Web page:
New guidance on vicarious liability for intentional torts

I’m getting to the High Court’s judgment in Prince Alfred College Inc v ADC later than I would like. However, because it is an important decision, it is still worth some discussion.

In ADC, the respondent claimed damages in respect of sexual abuse perpetrated by an employee of the appellant school. At trial, Vanstone J held that the proceedings were brought out of time and that no extension of the limitation period prescribed by the Limitation of Actions Act 1936 (SA) should be granted. In any event, her Honour held, the respondent had not established that the appellant was negligent in its hiring or supervision of the employee or that it was vicariously liable for any tort committed by the employee. An appeal by the respondent to the Full Court was upheld. By special leave, the appellant appealed to the High Court on both the liability and limitation issues.

The High Court held that the Full Court was wrong to grant an extension of the limitation period; it therefore upheld the appellant’s appeal. Notwithstanding that this made it unnecessary to deal with the merits of the respondent’s claim, French CJ, Kiefel, Bell, Keane and Nettle JJ gave extensive consideration to the law of vicarious liability for intentional wrongdoing. Of particular note, their Honours observed that:

[T]he role given to the employee and the nature of the employee’s responsibilities may justify the conclusion that the employment not only provided an opportunity but also was the occasion for the commission of the wrongful act. By way of example, it may be sufficient to hold an employer vicariously liable for a criminal act committed by an employee where, in the commission of that act, the employee used or took advantage of the position in which the employment placed the employee vis-à-vis the victim.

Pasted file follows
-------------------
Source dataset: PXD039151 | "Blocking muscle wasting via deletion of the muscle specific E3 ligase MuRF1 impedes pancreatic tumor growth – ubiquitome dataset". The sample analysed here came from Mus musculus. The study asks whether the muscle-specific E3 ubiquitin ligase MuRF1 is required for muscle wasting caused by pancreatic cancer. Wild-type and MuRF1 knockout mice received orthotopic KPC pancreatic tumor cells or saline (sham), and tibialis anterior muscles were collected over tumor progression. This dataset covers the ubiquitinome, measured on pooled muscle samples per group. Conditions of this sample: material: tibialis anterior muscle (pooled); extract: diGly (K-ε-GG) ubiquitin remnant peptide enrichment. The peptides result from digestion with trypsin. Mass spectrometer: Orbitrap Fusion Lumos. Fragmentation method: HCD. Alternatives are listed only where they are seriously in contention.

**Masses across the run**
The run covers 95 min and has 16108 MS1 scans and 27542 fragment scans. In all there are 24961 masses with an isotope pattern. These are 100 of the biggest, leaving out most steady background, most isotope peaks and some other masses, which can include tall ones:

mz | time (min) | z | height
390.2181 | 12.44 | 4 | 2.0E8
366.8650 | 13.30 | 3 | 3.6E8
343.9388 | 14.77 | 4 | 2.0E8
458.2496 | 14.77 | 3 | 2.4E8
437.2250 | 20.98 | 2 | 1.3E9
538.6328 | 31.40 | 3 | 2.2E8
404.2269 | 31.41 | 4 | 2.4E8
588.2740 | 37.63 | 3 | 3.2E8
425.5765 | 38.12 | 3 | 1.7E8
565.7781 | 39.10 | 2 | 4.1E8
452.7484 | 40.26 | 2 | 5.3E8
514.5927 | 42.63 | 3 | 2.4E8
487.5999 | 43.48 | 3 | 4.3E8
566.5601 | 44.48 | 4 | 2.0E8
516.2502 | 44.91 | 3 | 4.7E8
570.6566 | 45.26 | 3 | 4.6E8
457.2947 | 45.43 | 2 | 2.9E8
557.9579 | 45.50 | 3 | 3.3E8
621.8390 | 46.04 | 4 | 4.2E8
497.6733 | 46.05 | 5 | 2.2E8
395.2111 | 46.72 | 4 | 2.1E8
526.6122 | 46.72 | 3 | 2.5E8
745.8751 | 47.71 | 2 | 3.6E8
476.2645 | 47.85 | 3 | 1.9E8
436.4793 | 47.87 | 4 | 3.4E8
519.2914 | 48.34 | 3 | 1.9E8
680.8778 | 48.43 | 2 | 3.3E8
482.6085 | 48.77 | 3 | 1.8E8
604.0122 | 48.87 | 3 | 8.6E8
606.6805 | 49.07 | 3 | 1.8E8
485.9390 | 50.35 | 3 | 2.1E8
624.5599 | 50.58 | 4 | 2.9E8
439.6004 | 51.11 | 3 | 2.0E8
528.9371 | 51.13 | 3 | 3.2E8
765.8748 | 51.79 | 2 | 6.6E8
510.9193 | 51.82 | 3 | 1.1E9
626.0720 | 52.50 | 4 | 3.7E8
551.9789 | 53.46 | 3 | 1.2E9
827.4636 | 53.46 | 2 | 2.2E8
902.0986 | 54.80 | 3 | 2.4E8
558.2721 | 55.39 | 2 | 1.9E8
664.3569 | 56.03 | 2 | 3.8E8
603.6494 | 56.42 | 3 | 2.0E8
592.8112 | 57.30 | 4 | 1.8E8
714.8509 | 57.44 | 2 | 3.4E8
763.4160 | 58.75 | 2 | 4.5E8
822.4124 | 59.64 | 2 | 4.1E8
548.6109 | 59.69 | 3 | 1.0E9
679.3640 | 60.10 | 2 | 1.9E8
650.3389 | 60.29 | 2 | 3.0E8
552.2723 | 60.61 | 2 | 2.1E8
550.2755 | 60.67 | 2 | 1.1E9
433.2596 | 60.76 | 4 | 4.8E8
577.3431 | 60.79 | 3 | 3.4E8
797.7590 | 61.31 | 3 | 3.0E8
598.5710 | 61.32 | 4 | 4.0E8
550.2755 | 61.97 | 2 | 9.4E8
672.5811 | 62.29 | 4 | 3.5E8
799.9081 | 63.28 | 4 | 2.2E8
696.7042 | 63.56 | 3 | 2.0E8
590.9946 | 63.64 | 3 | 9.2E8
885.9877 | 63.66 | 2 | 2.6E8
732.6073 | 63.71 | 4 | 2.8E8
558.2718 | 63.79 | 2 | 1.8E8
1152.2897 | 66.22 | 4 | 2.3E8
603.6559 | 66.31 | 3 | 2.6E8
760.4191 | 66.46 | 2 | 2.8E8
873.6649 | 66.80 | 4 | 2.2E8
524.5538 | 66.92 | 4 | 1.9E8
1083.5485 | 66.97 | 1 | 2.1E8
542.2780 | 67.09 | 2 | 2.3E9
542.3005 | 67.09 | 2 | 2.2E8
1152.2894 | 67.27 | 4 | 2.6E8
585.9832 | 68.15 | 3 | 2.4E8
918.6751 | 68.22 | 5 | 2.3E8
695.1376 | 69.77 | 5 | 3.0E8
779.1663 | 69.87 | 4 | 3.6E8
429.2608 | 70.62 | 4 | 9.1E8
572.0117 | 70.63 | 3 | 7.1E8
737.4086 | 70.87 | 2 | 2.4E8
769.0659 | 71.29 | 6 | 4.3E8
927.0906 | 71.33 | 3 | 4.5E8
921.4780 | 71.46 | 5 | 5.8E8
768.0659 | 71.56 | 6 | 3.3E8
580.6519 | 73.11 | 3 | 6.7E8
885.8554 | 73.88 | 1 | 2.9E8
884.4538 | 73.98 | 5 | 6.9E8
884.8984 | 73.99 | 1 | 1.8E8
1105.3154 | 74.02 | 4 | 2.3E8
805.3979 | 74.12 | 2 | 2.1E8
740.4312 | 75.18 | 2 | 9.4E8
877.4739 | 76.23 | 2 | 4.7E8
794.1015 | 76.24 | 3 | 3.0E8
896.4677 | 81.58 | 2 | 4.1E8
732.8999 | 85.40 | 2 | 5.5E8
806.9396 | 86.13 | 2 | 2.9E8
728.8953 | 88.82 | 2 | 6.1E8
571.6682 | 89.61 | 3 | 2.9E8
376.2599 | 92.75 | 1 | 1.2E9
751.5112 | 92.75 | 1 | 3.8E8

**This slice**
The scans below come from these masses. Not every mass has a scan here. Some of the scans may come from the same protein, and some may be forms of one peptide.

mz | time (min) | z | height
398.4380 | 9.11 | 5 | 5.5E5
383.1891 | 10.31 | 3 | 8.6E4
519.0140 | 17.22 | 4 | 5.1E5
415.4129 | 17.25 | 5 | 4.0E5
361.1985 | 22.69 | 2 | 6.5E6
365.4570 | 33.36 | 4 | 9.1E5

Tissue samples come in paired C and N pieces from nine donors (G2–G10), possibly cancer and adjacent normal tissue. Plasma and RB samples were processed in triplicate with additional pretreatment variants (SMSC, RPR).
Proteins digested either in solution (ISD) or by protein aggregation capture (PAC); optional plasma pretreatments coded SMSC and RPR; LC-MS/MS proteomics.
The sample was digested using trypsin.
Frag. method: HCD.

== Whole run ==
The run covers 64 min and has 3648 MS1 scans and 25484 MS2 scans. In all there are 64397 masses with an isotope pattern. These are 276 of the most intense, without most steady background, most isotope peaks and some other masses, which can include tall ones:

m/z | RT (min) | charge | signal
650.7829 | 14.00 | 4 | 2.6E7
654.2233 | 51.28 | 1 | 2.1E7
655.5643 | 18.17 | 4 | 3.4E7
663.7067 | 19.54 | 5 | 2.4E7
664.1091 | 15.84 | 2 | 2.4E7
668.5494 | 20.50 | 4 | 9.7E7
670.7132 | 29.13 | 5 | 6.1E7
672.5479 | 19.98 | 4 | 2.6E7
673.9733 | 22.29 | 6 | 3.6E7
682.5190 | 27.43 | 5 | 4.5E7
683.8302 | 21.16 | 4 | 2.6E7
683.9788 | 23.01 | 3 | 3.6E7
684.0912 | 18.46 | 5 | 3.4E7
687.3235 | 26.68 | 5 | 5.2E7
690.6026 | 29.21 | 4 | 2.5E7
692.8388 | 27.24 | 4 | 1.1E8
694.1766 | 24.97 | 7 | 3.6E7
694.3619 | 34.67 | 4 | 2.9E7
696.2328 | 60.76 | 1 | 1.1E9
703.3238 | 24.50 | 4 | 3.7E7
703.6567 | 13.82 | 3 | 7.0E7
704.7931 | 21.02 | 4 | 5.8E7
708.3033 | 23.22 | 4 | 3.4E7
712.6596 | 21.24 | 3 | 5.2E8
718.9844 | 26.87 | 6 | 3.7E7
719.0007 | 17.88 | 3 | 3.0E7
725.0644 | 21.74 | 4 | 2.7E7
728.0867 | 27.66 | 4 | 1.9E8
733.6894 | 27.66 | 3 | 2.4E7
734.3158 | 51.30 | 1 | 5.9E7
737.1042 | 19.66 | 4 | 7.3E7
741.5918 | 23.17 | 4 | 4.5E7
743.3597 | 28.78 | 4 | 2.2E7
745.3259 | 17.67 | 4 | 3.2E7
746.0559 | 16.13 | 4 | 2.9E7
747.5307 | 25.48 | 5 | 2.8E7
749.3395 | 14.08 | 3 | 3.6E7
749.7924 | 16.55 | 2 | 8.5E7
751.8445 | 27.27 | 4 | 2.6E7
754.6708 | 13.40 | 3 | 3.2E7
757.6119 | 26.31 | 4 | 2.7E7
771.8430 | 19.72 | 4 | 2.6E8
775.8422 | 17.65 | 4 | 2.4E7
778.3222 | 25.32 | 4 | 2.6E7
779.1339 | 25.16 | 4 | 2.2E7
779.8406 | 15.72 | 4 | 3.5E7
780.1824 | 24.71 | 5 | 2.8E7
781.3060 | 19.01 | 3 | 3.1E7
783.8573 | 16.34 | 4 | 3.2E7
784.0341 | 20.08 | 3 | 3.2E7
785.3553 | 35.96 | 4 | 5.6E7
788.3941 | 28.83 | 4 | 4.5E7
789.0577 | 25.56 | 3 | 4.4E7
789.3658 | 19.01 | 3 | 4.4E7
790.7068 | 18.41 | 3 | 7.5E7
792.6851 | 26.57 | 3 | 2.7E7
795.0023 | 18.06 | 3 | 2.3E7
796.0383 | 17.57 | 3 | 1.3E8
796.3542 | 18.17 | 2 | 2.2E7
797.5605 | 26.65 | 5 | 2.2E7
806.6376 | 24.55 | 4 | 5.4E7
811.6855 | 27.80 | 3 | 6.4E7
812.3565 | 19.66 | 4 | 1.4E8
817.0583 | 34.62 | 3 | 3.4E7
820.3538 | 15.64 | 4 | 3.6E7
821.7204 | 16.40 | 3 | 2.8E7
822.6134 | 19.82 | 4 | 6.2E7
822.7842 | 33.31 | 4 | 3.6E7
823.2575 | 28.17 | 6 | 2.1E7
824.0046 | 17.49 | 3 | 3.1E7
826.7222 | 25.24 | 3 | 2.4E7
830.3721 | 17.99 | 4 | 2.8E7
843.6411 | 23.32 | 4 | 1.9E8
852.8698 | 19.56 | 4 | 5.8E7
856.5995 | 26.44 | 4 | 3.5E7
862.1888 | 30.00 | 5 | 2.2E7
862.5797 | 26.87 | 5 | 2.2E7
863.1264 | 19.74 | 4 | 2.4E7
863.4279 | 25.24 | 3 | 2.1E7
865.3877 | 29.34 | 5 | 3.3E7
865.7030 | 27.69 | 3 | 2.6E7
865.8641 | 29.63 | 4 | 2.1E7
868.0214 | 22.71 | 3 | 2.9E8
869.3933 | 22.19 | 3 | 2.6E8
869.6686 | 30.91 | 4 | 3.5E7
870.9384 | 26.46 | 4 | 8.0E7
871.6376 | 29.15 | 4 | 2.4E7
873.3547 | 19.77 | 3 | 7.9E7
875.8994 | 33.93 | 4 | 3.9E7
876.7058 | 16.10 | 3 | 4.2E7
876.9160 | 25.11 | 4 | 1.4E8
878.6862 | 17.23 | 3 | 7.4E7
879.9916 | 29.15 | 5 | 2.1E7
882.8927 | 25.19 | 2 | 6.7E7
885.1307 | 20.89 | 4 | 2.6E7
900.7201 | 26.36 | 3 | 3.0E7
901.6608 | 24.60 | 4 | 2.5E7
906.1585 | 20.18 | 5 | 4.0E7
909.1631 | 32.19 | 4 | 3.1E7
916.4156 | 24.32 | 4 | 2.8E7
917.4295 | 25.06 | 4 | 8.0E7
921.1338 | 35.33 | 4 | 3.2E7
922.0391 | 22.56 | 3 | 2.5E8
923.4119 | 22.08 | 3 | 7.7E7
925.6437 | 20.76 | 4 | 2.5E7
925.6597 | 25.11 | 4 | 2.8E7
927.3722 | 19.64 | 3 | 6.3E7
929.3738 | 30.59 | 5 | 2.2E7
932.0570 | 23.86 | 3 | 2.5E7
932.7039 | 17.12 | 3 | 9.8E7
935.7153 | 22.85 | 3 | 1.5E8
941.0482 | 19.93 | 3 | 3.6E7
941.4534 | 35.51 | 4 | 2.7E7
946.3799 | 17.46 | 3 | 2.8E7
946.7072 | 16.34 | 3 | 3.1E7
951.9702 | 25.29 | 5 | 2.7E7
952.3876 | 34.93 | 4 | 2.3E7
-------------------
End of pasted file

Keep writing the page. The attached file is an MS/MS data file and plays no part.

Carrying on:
Consequently, in cases of this kind, the relevant approach is to consider any special role that the employer has assigned to the employee and the position in which the employee is thereby placed vis-à-vis the victim. In determining whether the apparent performance of such a role may be said to give the “occasion” for the wrongful act, particular features may be taken into account. They include authority, power, trust, control and the ability to achieve intimacy with the victim. The latter feature may be especially important. Where, in such circumstances, the employee takes advantage of his or her position with respect to the victim, that may suffice to determine that the wrongful act should be regarded as committed in the course or scope of employment and as such render the employer vicariously liable.

The majority did not wholly adopt the ‘enterprise risk theory’ of vicarious liability, pursuant to which the Supreme Court of Canada has held that ‘employers may justly be held liable where the act falls within the ambit of the risk that the employer’s enterprise creates or exacerbates’ and the House of Lords has held that ‘[i]f the employer’s objectives cannot be achieved without a serious risk of the employee committing the kind of wrong which he has in fact committed, the employer ought to be liable.’ Nevertheless, as Gageler and Gordon JJ noted, the approach adopted by the majority does ‘draw heavily’ on the enterprise risk theory of vicarious liability. That approach suggests that where it is sought to attribute to an employer vicarious liability for a trespass to the person or a proprietary tort, it will be necessary to examine the extent to which the tortfeasor’s role within the employer’s organisation clothed him or her with power to affect the person or the proprietary interests of the plaintiff. If an employee’s position within an organisation places him or her in a position of authority over another, abuse of that authority is likely to result in vicarious liability.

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